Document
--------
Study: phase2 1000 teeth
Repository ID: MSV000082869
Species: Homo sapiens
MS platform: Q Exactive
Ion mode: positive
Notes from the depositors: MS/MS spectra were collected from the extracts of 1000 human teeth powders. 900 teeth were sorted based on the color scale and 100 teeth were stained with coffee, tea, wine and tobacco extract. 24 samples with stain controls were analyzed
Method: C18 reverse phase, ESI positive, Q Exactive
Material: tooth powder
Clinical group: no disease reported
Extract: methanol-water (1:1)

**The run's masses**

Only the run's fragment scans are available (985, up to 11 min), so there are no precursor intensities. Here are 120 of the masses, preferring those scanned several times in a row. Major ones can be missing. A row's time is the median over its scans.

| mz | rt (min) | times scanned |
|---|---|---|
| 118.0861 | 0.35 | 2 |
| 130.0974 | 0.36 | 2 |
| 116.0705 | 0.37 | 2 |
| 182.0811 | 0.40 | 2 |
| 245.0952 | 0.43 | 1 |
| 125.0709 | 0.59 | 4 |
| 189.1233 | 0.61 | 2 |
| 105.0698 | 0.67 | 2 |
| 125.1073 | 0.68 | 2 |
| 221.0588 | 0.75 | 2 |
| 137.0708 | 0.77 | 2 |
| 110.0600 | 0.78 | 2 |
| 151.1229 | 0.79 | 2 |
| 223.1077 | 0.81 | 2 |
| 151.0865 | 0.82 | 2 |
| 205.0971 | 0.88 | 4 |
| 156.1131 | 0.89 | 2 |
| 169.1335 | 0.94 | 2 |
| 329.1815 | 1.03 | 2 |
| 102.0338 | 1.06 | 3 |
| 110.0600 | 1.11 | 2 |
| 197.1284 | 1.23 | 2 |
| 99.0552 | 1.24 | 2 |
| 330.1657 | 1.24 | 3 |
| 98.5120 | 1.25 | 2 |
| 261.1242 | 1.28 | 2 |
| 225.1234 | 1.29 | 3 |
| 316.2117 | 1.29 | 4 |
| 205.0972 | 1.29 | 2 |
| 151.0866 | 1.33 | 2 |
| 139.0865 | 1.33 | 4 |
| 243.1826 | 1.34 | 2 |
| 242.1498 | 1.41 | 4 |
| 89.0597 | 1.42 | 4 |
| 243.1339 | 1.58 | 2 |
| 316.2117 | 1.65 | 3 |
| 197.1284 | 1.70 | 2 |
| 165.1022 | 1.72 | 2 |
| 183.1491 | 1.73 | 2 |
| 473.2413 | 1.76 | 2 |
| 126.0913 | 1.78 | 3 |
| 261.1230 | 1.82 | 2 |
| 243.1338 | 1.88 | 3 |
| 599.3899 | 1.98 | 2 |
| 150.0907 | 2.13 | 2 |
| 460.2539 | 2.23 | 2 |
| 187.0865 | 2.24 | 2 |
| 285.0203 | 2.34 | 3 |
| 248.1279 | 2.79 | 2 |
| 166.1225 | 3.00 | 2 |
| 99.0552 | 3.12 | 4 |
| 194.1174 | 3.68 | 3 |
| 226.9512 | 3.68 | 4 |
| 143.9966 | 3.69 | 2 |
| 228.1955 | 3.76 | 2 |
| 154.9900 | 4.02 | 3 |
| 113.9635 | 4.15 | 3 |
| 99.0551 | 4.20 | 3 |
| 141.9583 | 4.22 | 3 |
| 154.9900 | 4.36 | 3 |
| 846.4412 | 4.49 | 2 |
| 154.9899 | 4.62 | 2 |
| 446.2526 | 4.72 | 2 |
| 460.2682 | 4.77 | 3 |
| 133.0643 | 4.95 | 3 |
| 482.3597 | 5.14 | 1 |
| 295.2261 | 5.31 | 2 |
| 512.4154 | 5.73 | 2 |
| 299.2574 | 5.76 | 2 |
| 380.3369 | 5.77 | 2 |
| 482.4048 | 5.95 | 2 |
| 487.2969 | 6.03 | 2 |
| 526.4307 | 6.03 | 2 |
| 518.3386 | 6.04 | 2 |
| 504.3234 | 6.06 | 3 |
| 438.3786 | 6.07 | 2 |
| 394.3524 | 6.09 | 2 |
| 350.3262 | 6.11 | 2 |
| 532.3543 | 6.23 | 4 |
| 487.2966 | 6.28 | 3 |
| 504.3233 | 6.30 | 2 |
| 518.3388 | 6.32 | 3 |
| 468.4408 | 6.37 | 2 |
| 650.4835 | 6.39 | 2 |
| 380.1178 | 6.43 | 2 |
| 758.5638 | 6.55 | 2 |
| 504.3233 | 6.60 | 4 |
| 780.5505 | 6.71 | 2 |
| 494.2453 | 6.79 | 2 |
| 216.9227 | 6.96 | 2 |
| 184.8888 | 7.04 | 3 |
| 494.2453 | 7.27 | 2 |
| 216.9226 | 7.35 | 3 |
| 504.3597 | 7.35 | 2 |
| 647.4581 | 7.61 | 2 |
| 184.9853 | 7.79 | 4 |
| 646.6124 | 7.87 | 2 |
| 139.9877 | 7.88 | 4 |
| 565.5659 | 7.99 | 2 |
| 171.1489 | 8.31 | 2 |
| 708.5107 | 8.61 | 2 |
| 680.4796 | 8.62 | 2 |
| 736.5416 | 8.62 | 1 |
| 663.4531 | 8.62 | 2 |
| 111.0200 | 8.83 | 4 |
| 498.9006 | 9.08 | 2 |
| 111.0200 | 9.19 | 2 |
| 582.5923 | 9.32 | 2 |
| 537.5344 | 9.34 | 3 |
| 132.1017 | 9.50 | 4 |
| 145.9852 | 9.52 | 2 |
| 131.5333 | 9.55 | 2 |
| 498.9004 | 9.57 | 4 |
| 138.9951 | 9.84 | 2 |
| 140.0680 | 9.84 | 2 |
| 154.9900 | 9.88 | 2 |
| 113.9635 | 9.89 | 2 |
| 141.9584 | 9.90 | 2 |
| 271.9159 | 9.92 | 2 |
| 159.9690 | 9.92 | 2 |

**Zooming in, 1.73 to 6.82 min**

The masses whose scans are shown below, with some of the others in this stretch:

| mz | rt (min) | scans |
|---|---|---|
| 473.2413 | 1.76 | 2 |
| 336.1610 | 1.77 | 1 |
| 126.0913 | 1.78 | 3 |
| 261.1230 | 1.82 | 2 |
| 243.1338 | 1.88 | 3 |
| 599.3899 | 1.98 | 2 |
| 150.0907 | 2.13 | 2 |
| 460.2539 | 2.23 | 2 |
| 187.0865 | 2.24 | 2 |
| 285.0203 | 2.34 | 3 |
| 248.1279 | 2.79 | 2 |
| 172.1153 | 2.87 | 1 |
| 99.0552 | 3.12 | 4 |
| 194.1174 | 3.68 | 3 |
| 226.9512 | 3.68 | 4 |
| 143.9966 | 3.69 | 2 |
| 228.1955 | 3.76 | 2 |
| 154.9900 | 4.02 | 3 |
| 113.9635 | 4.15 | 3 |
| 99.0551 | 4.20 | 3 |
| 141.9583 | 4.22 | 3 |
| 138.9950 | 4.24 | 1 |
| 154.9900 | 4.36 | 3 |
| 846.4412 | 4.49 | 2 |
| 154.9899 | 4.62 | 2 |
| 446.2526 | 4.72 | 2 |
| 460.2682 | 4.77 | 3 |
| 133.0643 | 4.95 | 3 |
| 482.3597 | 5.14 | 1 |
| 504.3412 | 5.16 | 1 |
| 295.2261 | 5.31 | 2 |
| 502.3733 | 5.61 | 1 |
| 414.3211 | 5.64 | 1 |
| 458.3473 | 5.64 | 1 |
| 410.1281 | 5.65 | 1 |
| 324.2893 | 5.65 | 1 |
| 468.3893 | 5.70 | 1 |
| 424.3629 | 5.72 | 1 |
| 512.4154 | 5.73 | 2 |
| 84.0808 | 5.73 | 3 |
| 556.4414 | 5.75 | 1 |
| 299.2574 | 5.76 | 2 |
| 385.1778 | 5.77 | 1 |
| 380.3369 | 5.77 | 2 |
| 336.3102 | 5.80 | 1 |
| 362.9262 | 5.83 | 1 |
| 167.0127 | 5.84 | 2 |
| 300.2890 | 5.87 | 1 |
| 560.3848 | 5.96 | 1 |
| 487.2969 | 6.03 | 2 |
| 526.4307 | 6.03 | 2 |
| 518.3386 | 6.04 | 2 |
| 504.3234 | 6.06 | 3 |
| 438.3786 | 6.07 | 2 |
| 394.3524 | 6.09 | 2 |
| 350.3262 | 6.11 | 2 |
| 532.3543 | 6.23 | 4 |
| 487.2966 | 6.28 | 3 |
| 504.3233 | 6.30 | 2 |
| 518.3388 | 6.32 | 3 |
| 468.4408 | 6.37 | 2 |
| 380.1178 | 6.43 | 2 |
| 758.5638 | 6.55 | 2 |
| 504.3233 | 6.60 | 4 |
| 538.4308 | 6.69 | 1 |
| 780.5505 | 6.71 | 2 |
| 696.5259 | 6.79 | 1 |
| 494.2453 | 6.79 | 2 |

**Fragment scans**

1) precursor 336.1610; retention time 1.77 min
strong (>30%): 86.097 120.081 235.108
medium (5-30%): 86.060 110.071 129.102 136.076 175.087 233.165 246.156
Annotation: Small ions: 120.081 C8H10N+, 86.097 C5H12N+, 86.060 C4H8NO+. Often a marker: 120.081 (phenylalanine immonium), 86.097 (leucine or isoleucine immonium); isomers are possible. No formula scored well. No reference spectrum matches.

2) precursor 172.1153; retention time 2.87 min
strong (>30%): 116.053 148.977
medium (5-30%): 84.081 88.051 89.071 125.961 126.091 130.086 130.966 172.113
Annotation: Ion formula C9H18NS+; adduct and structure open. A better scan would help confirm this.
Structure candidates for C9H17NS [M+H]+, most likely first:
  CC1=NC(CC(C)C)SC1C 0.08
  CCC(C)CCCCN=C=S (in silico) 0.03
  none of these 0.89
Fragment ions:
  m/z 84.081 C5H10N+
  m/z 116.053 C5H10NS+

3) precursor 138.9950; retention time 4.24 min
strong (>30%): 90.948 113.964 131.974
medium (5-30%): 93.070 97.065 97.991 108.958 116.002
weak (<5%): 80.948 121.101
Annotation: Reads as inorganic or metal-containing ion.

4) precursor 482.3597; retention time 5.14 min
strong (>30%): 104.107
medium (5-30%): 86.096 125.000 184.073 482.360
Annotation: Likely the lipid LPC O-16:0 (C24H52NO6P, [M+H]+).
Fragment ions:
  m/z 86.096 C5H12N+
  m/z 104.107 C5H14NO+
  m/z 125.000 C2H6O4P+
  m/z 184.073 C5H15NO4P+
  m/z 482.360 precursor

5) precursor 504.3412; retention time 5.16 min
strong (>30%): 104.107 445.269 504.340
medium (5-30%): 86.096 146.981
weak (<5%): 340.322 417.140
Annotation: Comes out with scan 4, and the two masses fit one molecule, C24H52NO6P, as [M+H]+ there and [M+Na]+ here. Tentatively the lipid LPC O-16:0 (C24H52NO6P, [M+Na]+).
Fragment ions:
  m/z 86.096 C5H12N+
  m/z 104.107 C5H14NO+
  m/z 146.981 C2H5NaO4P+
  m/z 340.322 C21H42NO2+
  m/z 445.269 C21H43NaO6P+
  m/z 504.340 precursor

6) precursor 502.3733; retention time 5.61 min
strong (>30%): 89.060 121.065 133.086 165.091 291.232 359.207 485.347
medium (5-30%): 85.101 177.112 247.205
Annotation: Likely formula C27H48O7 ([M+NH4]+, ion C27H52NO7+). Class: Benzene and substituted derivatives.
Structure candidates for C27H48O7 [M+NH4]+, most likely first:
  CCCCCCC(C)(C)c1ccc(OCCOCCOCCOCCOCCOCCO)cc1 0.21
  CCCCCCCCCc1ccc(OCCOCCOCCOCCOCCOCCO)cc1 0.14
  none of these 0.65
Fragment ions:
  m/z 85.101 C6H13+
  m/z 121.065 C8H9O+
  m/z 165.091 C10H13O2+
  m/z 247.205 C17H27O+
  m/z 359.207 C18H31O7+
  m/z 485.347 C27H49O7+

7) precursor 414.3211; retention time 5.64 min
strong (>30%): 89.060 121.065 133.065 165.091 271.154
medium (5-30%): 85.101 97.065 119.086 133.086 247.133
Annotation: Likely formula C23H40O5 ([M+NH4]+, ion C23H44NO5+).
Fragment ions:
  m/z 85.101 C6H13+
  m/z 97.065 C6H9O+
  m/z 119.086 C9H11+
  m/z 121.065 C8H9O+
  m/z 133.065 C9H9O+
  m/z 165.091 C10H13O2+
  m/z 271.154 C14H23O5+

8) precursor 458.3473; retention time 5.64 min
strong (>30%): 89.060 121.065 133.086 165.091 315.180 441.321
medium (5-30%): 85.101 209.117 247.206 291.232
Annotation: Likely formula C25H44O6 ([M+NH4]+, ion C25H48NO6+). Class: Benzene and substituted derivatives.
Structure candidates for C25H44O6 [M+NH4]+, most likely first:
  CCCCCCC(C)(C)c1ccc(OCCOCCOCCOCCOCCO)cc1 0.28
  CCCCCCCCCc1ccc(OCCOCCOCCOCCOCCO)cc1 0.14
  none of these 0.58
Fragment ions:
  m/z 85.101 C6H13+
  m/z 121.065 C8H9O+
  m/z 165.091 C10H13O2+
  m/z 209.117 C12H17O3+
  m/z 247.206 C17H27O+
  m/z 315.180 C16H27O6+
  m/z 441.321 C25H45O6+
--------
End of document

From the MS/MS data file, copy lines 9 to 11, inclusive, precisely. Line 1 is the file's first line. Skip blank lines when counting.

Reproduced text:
Clinical group: no disease reported
Extract: methanol-water (1:1)

**The run's masses**